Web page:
A Robber Fly (genus Nevadasilus) or Assassin Fly resting on a rock alongside Shadow Lake, on the John Muir Trail at 9000 feet near Mammoth Mountain in the Sierra Nevadas. A powerfully-built, bristly fly, these are aggressive predators that feed on other insects which they ambush or catch in flight.


Crane Fly 2734c

A Crane Fly (Family Tipulidae) or Mosquito Hawk, resting on a leaf in Southern California. There are over 15,000 species of Tipulidae in 525 genera, making this one of the largest group of flies. They resemble a giant mosquito, and the larvae of some species eat mosquito larvae. Adults live 10-15 days.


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Dragonflies and Damselflies

Dragonflies and Damselflies are insects in the order Odonata, and inhabit areas around water. The size of
the population of Odonata species is a good indicator of water quality in the area. Most Dragonflies rest with
their wings spread out horizontally, and most Damselfly species rest with their wings closed against their body.

Unlike most flies which have two wings, Dragonflies and Damselflies have four wings.

Ancestors of dragonflies were the largest insects in history (the Griffenfly M. permiana had a 28” wingspan).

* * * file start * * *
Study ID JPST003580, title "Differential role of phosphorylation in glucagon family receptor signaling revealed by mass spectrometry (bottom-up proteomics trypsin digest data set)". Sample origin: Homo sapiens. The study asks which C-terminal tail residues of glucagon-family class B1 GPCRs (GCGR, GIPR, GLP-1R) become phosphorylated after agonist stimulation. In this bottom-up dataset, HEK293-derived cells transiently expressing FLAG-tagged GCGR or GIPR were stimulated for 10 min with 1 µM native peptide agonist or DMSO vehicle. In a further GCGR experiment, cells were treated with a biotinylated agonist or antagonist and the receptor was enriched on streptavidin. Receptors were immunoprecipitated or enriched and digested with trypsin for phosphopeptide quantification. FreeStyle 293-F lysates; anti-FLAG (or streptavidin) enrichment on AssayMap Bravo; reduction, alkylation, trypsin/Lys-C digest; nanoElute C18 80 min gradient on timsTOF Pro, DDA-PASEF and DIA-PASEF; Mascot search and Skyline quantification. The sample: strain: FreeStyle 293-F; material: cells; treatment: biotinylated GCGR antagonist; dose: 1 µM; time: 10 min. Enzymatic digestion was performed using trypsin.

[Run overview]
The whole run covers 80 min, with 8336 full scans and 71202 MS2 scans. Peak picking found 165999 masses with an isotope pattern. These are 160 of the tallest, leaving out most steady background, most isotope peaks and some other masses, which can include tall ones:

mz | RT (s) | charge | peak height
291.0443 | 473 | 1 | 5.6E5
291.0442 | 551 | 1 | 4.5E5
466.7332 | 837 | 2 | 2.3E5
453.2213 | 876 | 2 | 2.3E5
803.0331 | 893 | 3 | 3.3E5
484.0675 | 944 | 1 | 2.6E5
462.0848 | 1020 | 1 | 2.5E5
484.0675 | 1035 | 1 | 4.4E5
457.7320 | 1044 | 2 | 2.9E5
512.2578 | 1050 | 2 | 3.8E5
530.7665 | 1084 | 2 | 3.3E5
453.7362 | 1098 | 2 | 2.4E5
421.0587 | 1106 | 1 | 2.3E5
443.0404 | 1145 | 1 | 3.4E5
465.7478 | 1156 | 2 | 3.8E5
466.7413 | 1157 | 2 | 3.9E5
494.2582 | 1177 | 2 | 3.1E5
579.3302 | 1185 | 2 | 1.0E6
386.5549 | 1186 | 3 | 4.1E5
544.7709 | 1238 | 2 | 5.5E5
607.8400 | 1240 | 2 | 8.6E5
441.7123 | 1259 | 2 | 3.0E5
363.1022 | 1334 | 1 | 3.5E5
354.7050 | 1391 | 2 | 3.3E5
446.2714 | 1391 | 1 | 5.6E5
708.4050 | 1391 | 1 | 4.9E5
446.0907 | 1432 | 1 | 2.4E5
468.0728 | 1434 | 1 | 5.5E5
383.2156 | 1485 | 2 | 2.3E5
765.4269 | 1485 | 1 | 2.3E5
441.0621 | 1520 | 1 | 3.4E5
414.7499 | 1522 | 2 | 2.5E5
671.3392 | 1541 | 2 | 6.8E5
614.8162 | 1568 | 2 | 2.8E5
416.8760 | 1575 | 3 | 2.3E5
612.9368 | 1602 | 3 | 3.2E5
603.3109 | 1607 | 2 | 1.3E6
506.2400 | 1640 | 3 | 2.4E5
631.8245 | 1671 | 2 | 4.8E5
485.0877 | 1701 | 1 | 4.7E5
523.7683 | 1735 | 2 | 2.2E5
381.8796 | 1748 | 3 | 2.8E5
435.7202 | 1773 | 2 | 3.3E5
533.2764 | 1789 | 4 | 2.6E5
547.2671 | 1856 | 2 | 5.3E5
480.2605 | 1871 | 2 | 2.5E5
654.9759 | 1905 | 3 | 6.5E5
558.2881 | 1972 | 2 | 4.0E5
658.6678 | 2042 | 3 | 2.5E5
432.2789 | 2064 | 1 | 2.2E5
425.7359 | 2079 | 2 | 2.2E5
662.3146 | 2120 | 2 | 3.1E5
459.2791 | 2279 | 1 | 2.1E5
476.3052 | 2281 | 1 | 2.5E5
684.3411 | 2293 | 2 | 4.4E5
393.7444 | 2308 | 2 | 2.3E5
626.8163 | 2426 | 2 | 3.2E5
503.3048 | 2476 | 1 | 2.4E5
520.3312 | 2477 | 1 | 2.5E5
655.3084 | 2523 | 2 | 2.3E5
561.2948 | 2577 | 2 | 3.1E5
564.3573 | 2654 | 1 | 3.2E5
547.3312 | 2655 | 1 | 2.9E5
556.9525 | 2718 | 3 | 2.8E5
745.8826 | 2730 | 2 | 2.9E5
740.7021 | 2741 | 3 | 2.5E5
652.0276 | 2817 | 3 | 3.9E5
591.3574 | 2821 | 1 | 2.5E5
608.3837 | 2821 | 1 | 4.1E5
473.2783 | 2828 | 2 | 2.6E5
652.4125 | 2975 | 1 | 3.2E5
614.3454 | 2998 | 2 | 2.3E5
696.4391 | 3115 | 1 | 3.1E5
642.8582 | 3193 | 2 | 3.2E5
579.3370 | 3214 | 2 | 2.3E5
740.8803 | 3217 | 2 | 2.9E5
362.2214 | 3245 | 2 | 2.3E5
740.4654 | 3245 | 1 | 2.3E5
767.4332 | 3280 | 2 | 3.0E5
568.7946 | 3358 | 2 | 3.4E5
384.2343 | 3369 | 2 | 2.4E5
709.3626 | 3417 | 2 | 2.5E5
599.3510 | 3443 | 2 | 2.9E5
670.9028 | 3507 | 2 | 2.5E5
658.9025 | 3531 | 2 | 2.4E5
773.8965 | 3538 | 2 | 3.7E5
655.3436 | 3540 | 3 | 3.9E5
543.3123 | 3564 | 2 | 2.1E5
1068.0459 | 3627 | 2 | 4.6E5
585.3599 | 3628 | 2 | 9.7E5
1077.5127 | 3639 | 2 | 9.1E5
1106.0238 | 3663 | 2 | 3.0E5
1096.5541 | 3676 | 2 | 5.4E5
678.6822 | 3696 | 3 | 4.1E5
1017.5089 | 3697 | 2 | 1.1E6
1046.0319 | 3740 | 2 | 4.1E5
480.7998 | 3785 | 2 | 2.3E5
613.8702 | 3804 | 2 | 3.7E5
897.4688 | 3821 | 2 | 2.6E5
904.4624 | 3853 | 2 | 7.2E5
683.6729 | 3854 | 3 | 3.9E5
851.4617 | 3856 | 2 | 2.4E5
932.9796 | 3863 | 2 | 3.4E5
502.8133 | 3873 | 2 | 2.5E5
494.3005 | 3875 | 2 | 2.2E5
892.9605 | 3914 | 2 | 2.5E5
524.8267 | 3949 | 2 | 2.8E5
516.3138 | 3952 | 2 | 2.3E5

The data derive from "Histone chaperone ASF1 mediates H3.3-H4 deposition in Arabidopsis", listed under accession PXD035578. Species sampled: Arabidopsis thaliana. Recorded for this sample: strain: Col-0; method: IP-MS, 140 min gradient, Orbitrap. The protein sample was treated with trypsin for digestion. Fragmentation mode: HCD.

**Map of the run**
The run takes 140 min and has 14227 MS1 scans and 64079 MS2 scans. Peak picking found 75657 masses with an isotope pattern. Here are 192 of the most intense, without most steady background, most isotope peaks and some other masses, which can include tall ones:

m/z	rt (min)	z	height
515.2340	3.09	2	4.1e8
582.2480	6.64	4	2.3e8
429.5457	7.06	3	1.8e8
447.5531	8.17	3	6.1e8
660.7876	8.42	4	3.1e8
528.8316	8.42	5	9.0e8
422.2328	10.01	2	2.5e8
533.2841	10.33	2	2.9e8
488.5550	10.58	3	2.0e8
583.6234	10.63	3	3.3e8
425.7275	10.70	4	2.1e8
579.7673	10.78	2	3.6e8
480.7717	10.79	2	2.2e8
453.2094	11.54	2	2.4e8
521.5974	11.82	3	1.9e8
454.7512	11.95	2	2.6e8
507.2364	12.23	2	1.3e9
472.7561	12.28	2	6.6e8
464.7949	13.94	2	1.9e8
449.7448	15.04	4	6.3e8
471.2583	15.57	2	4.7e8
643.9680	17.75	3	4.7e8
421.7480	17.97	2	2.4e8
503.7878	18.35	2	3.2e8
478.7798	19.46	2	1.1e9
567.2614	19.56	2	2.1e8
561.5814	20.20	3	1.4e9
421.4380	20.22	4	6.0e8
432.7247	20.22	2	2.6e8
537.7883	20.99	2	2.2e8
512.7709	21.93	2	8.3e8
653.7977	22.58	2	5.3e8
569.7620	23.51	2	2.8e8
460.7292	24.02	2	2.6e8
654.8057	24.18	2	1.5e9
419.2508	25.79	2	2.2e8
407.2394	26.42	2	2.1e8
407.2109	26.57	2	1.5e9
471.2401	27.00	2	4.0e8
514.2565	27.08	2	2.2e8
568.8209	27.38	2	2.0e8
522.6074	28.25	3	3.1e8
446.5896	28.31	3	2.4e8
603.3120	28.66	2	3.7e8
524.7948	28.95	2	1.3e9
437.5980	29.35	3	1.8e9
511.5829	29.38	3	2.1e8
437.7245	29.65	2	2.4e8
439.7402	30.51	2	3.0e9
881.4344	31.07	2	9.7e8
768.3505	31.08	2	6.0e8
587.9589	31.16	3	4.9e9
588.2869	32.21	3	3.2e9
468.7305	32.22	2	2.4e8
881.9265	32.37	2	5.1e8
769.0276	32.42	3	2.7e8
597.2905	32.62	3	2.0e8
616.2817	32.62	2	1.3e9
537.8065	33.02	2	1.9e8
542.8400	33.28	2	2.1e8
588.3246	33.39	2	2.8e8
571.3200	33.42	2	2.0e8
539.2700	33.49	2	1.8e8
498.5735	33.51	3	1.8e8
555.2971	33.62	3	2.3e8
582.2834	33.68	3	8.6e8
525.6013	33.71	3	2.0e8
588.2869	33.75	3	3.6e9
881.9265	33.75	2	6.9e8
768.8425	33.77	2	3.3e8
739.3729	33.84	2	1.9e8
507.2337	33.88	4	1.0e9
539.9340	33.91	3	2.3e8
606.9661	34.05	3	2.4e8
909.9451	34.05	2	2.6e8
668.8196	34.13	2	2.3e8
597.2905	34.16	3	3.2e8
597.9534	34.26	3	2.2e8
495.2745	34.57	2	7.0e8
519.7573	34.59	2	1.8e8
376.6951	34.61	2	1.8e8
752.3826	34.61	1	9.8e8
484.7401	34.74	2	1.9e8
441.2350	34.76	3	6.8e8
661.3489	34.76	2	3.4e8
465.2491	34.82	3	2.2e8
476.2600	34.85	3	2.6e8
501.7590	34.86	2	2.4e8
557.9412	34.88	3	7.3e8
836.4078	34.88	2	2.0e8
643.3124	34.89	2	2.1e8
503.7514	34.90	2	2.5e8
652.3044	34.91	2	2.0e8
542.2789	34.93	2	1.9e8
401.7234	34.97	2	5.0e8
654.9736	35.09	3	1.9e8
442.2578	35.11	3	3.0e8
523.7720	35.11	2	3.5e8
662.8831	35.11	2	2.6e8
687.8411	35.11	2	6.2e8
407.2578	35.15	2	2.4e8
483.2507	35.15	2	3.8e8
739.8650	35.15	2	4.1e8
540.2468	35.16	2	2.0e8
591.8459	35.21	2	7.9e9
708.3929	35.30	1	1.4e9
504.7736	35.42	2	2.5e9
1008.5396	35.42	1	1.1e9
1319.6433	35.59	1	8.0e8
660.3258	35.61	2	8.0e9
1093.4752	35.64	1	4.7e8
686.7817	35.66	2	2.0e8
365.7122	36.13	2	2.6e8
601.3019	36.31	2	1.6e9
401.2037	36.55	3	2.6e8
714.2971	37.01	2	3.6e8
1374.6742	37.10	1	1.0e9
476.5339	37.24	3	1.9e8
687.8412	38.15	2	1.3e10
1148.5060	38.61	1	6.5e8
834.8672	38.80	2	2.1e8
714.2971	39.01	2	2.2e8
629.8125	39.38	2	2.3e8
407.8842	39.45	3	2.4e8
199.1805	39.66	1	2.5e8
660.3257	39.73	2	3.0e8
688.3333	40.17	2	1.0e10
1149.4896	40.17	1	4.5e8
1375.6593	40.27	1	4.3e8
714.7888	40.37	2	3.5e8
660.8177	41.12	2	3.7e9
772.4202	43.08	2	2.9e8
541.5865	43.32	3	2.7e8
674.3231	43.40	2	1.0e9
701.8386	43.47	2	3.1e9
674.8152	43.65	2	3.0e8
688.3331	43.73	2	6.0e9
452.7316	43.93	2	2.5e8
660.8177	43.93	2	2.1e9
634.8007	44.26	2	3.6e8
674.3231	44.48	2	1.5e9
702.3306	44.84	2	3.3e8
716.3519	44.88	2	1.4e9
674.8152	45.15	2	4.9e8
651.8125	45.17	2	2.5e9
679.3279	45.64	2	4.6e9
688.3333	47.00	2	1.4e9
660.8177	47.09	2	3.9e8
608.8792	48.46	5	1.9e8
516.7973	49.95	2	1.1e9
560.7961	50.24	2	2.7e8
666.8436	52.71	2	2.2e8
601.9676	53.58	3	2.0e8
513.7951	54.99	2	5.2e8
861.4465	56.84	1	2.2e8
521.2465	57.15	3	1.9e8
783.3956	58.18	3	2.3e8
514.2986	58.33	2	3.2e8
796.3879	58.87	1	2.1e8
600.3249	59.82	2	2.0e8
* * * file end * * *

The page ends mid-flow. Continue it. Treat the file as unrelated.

The specimen found in Elmo, Kansas in 1937 had a 17” long body length from head to tail. Meganisoptera
were able to grow so large because the atmosphere in the late Carboniferous to Permian eras had a
higher percentage of oxygen, allowing their tracheal breathing systems to function. The greater air
density and huge wings enabled these mega-insects to fly... as air density dropped they died off.
The griffenflies dominated the air (flying vertebrates arrived more than 100 million years later).


Blue Dragonfly 4249

The Blue Dasher (Pachydiplax longipennis) is a dragonfly in the skimmer family. These images are of males.
The three upper images are western males from California, which have a blue thorax, the eastern male further